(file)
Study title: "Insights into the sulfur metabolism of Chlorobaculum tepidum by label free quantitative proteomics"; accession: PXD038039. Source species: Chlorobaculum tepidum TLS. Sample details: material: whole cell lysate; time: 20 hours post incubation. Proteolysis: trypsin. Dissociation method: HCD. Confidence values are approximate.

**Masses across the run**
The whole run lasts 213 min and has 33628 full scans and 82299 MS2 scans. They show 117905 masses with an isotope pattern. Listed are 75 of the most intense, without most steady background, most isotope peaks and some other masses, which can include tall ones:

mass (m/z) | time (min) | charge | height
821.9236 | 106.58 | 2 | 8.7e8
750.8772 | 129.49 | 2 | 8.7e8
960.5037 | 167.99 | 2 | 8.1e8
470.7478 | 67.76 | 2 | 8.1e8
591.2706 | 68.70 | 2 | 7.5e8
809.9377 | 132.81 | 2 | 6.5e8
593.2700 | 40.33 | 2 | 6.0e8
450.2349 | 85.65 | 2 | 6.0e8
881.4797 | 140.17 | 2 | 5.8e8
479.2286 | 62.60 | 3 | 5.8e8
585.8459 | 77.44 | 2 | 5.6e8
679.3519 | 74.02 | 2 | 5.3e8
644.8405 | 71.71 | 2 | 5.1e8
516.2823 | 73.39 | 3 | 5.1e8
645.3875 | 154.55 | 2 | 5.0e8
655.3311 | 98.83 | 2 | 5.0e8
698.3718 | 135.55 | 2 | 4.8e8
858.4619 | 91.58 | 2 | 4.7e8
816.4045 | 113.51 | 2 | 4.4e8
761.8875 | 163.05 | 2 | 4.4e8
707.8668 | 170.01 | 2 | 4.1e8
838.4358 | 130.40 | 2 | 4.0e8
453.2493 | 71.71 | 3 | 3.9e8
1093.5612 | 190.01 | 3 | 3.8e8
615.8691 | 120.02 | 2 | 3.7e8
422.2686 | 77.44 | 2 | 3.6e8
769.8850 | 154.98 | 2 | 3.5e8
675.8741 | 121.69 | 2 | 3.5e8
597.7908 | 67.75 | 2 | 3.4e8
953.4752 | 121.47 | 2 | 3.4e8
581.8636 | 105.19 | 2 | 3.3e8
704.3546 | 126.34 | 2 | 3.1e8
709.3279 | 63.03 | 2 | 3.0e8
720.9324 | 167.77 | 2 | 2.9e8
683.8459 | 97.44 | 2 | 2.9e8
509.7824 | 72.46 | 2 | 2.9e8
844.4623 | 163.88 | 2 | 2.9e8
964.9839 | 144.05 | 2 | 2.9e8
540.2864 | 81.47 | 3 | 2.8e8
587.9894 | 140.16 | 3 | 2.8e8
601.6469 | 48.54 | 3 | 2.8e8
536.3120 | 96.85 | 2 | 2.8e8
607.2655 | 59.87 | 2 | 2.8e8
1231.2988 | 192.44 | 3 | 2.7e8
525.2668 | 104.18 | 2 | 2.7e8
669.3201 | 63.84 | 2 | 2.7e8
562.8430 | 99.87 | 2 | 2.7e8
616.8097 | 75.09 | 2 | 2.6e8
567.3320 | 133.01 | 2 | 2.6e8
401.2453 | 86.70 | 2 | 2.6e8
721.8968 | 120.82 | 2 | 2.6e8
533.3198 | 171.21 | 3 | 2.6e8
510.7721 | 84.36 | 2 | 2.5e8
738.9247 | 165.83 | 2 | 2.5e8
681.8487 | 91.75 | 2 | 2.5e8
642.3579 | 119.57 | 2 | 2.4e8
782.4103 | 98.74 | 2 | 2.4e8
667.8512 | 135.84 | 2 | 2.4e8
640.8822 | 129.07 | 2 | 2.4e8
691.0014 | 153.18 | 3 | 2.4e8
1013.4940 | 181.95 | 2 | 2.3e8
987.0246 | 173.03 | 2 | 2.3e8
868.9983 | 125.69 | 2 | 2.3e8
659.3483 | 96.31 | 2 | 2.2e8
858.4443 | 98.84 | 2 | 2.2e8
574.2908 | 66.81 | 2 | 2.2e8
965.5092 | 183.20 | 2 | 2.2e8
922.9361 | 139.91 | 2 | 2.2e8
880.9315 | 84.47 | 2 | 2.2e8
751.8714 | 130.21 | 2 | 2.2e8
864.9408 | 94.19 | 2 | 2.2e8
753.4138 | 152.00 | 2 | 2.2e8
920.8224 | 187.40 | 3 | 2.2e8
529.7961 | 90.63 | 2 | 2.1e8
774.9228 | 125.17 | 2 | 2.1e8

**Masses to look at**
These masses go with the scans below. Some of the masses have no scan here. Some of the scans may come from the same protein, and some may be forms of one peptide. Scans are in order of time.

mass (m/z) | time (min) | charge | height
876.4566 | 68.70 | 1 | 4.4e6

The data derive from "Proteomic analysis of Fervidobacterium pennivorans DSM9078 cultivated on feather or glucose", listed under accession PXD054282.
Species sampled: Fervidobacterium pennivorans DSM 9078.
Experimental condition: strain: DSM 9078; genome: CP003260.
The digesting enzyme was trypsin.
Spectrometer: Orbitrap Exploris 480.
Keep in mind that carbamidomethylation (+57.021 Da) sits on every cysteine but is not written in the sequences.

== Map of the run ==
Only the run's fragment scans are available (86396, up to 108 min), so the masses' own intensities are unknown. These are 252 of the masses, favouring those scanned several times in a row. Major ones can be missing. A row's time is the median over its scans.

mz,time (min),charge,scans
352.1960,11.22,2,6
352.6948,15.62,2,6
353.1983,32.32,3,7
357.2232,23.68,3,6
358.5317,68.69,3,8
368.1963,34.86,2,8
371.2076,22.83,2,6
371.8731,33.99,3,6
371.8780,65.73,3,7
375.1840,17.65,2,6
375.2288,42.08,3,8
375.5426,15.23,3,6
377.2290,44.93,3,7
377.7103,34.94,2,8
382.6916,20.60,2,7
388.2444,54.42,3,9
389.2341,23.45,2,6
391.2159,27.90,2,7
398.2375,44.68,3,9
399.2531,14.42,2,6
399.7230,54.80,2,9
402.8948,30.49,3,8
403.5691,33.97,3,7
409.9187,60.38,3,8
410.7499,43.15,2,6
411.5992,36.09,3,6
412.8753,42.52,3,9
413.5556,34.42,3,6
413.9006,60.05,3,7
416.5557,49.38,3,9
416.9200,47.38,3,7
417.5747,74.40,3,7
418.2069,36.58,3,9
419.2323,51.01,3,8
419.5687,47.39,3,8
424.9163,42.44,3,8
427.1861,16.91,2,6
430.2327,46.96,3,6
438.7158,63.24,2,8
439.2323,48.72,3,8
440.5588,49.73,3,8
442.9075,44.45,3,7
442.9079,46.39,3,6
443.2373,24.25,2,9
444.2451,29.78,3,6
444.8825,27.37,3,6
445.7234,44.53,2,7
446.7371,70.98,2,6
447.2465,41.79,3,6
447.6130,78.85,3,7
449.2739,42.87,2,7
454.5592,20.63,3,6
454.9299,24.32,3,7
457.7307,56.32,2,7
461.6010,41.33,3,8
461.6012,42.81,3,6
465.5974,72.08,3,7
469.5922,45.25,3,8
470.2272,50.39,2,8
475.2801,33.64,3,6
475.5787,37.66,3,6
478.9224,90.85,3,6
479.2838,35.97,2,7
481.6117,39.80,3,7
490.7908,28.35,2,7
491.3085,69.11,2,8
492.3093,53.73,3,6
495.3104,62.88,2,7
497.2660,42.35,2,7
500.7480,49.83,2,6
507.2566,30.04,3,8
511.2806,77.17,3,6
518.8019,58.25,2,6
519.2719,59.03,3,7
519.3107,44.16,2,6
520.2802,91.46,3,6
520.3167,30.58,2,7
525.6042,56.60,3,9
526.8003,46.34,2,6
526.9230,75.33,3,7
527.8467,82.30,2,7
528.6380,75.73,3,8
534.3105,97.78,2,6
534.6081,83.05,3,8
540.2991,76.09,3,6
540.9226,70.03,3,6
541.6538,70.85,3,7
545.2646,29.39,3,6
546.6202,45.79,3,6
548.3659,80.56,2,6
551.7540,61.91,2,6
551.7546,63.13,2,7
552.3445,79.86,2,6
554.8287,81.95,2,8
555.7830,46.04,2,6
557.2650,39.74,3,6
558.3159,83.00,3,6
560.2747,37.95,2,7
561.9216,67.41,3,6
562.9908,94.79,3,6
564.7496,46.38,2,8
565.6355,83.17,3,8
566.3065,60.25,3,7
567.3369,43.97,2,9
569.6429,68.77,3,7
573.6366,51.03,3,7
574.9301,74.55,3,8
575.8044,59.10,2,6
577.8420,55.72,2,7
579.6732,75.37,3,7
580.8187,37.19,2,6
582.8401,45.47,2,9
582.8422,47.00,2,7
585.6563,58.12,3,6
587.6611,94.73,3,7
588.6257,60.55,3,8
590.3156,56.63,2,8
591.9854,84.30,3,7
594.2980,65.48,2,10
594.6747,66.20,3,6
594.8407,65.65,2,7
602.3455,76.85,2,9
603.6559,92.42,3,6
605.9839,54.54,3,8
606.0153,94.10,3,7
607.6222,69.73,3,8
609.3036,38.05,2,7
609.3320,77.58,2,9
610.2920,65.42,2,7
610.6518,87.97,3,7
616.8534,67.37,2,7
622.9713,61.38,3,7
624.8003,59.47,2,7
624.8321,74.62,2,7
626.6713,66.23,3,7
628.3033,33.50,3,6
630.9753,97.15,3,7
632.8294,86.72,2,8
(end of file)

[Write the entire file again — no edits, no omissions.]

Study title: "Insights into the sulfur metabolism of Chlorobaculum tepidum by label free quantitative proteomics"; accession: PXD038039. Source species: Chlorobaculum tepidum TLS. Sample details: material: whole cell lysate; time: 20 hours post incubation. Proteolysis: trypsin. Dissociation method: HCD. Confidence values are approximate.

**Masses across the run**
The whole run lasts 213 min and has 33628 full scans and 82299 MS2 scans. They show 117905 masses with an isotope pattern. Listed are 75 of the most intense, without most steady background, most isotope peaks and some other masses, which can include tall ones:

mass (m/z) | time (min) | charge | height
821.9236 | 106.58 | 2 | 8.7e8
750.8772 | 129.49 | 2 | 8.7e8
960.5037 | 167.99 | 2 | 8.1e8
470.7478 | 67.76 | 2 | 8.1e8
591.2706 | 68.70 | 2 | 7.5e8
809.9377 | 132.81 | 2 | 6.5e8
593.2700 | 40.33 | 2 | 6.0e8
450.2349 | 85.65 | 2 | 6.0e8
881.4797 | 140.17 | 2 | 5.8e8
479.2286 | 62.60 | 3 | 5.8e8
585.8459 | 77.44 | 2 | 5.6e8
679.3519 | 74.02 | 2 | 5.3e8
644.8405 | 71.71 | 2 | 5.1e8
516.2823 | 73.39 | 3 | 5.1e8
645.3875 | 154.55 | 2 | 5.0e8
655.3311 | 98.83 | 2 | 5.0e8
698.3718 | 135.55 | 2 | 4.8e8
858.4619 | 91.58 | 2 | 4.7e8
816.4045 | 113.51 | 2 | 4.4e8
761.8875 | 163.05 | 2 | 4.4e8
707.8668 | 170.01 | 2 | 4.1e8
838.4358 | 130.40 | 2 | 4.0e8
453.2493 | 71.71 | 3 | 3.9e8
1093.5612 | 190.01 | 3 | 3.8e8
615.8691 | 120.02 | 2 | 3.7e8
422.2686 | 77.44 | 2 | 3.6e8
769.8850 | 154.98 | 2 | 3.5e8
675.8741 | 121.69 | 2 | 3.5e8
597.7908 | 67.75 | 2 | 3.4e8
953.4752 | 121.47 | 2 | 3.4e8
581.8636 | 105.19 | 2 | 3.3e8
704.3546 | 126.34 | 2 | 3.1e8
709.3279 | 63.03 | 2 | 3.0e8
720.9324 | 167.77 | 2 | 2.9e8
683.8459 | 97.44 | 2 | 2.9e8
509.7824 | 72.46 | 2 | 2.9e8
844.4623 | 163.88 | 2 | 2.9e8
964.9839 | 144.05 | 2 | 2.9e8
540.2864 | 81.47 | 3 | 2.8e8
587.9894 | 140.16 | 3 | 2.8e8
601.6469 | 48.54 | 3 | 2.8e8
536.3120 | 96.85 | 2 | 2.8e8
607.2655 | 59.87 | 2 | 2.8e8
1231.2988 | 192.44 | 3 | 2.7e8
525.2668 | 104.18 | 2 | 2.7e8
669.3201 | 63.84 | 2 | 2.7e8
562.8430 | 99.87 | 2 | 2.7e8
616.8097 | 75.09 | 2 | 2.6e8
567.3320 | 133.01 | 2 | 2.6e8
401.2453 | 86.70 | 2 | 2.6e8
721.8968 | 120.82 | 2 | 2.6e8
533.3198 | 171.21 | 3 | 2.6e8
510.7721 | 84.36 | 2 | 2.5e8
738.9247 | 165.83 | 2 | 2.5e8
681.8487 | 91.75 | 2 | 2.5e8
642.3579 | 119.57 | 2 | 2.4e8
782.4103 | 98.74 | 2 | 2.4e8
667.8512 | 135.84 | 2 | 2.4e8
640.8822 | 129.07 | 2 | 2.4e8
691.0014 | 153.18 | 3 | 2.4e8
1013.4940 | 181.95 | 2 | 2.3e8
987.0246 | 173.03 | 2 | 2.3e8
868.9983 | 125.69 | 2 | 2.3e8
659.3483 | 96.31 | 2 | 2.2e8
858.4443 | 98.84 | 2 | 2.2e8
574.2908 | 66.81 | 2 | 2.2e8
965.5092 | 183.20 | 2 | 2.2e8
922.9361 | 139.91 | 2 | 2.2e8
880.9315 | 84.47 | 2 | 2.2e8
751.8714 | 130.21 | 2 | 2.2e8
864.9408 | 94.19 | 2 | 2.2e8
753.4138 | 152.00 | 2 | 2.2e8
920.8224 | 187.40 | 3 | 2.2e8
529.7961 | 90.63 | 2 | 2.1e8
774.9228 | 125.17 | 2 | 2.1e8

**Masses to look at**
These masses go with the scans below. Some of the masses have no scan here. Some of the scans may come from the same protein, and some may be forms of one peptide. Scans are in order of time.

mass (m/z) | time (min) | charge | height
876.4566 | 68.70 | 1 | 4.4e6

The data derive from "Proteomic analysis of Fervidobacterium pennivorans DSM9078 cultivated on feather or glucose", listed under accession PXD054282.
Species sampled: Fervidobacterium pennivorans DSM 9078.
Experimental condition: strain: DSM 9078; genome: CP003260.
The digesting enzyme was trypsin.
Spectrometer: Orbitrap Exploris 480.
Keep in mind that carbamidomethylation (+57.021 Da) sits on every cysteine but is not written in the sequences.

== Map of the run ==
Only the run's fragment scans are available (86396, up to 108 min), so the masses' own intensities are unknown. These are 252 of the masses, favouring those scanned several times in a row. Major ones can be missing. A row's time is the median over its scans.

mz,time (min),charge,scans
352.1960,11.22,2,6
352.6948,15.62,2,6
353.1983,32.32,3,7
357.2232,23.68,3,6
358.5317,68.69,3,8
368.1963,34.86,2,8
371.2076,22.83,2,6
371.8731,33.99,3,6
371.8780,65.73,3,7
375.1840,17.65,2,6
375.2288,42.08,3,8
375.5426,15.23,3,6
377.2290,44.93,3,7
377.7103,34.94,2,8
382.6916,20.60,2,7
388.2444,54.42,3,9
389.2341,23.45,2,6
391.2159,27.90,2,7
398.2375,44.68,3,9
399.2531,14.42,2,6
399.7230,54.80,2,9
402.8948,30.49,3,8
403.5691,33.97,3,7
409.9187,60.38,3,8
410.7499,43.15,2,6
411.5992,36.09,3,6
412.8753,42.52,3,9
413.5556,34.42,3,6
413.9006,60.05,3,7
416.5557,49.38,3,9
416.9200,47.38,3,7
417.5747,74.40,3,7
418.2069,36.58,3,9
419.2323,51.01,3,8
419.5687,47.39,3,8
424.9163,42.44,3,8
427.1861,16.91,2,6
430.2327,46.96,3,6
438.7158,63.24,2,8
439.2323,48.72,3,8
440.5588,49.73,3,8
442.9075,44.45,3,7
442.9079,46.39,3,6
443.2373,24.25,2,9
444.2451,29.78,3,6
444.8825,27.37,3,6
445.7234,44.53,2,7
446.7371,70.98,2,6
447.2465,41.79,3,6
447.6130,78.85,3,7
449.2739,42.87,2,7
454.5592,20.63,3,6
454.9299,24.32,3,7
457.7307,56.32,2,7
461.6010,41.33,3,8
461.6012,42.81,3,6
465.5974,72.08,3,7
469.5922,45.25,3,8
470.2272,50.39,2,8
475.2801,33.64,3,6
475.5787,37.66,3,6
478.9224,90.85,3,6
479.2838,35.97,2,7
481.6117,39.80,3,7
490.7908,28.35,2,7
491.3085,69.11,2,8
492.3093,53.73,3,6
495.3104,62.88,2,7
497.2660,42.35,2,7
500.7480,49.83,2,6
507.2566,30.04,3,8
511.2806,77.17,3,6
518.8019,58.25,2,6
519.2719,59.03,3,7
519.3107,44.16,2,6
520.2802,91.46,3,6
520.3167,30.58,2,7
525.6042,56.60,3,9
526.8003,46.34,2,6
526.9230,75.33,3,7
527.8467,82.30,2,7
528.6380,75.73,3,8
534.3105,97.78,2,6
534.6081,83.05,3,8
540.2991,76.09,3,6
540.9226,70.03,3,6
541.6538,70.85,3,7
545.2646,29.39,3,6
546.6202,45.79,3,6
548.3659,80.56,2,6
551.7540,61.91,2,6
551.7546,63.13,2,7
552.3445,79.86,2,6
554.8287,81.95,2,8
555.7830,46.04,2,6
557.2650,39.74,3,6
558.3159,83.00,3,6
560.2747,37.95,2,7
561.9216,67.41,3,6
562.9908,94.79,3,6
564.7496,46.38,2,8
565.6355,83.17,3,8
566.3065,60.25,3,7
567.3369,43.97,2,9
569.6429,68.77,3,7
573.6366,51.03,3,7
574.9301,74.55,3,8
575.8044,59.10,2,6
577.8420,55.72,2,7
579.6732,75.37,3,7
580.8187,37.19,2,6
582.8401,45.47,2,9
582.8422,47.00,2,7
585.6563,58.12,3,6
587.6611,94.73,3,7
588.6257,60.55,3,8
590.3156,56.63,2,8
591.9854,84.30,3,7
594.2980,65.48,2,10
594.6747,66.20,3,6
594.8407,65.65,2,7
602.3455,76.85,2,9
603.6559,92.42,3,6
605.9839,54.54,3,8
606.0153,94.10,3,7
607.6222,69.73,3,8
609.3036,38.05,2,7
609.3320,77.58,2,9
610.2920,65.42,2,7
610.6518,87.97,3,7
616.8534,67.37,2,7
622.9713,61.38,3,7
624.8003,59.47,2,7
624.8321,74.62,2,7
626.6713,66.23,3,7
628.3033,33.50,3,6
630.9753,97.15,3,7
632.8294,86.72,2,8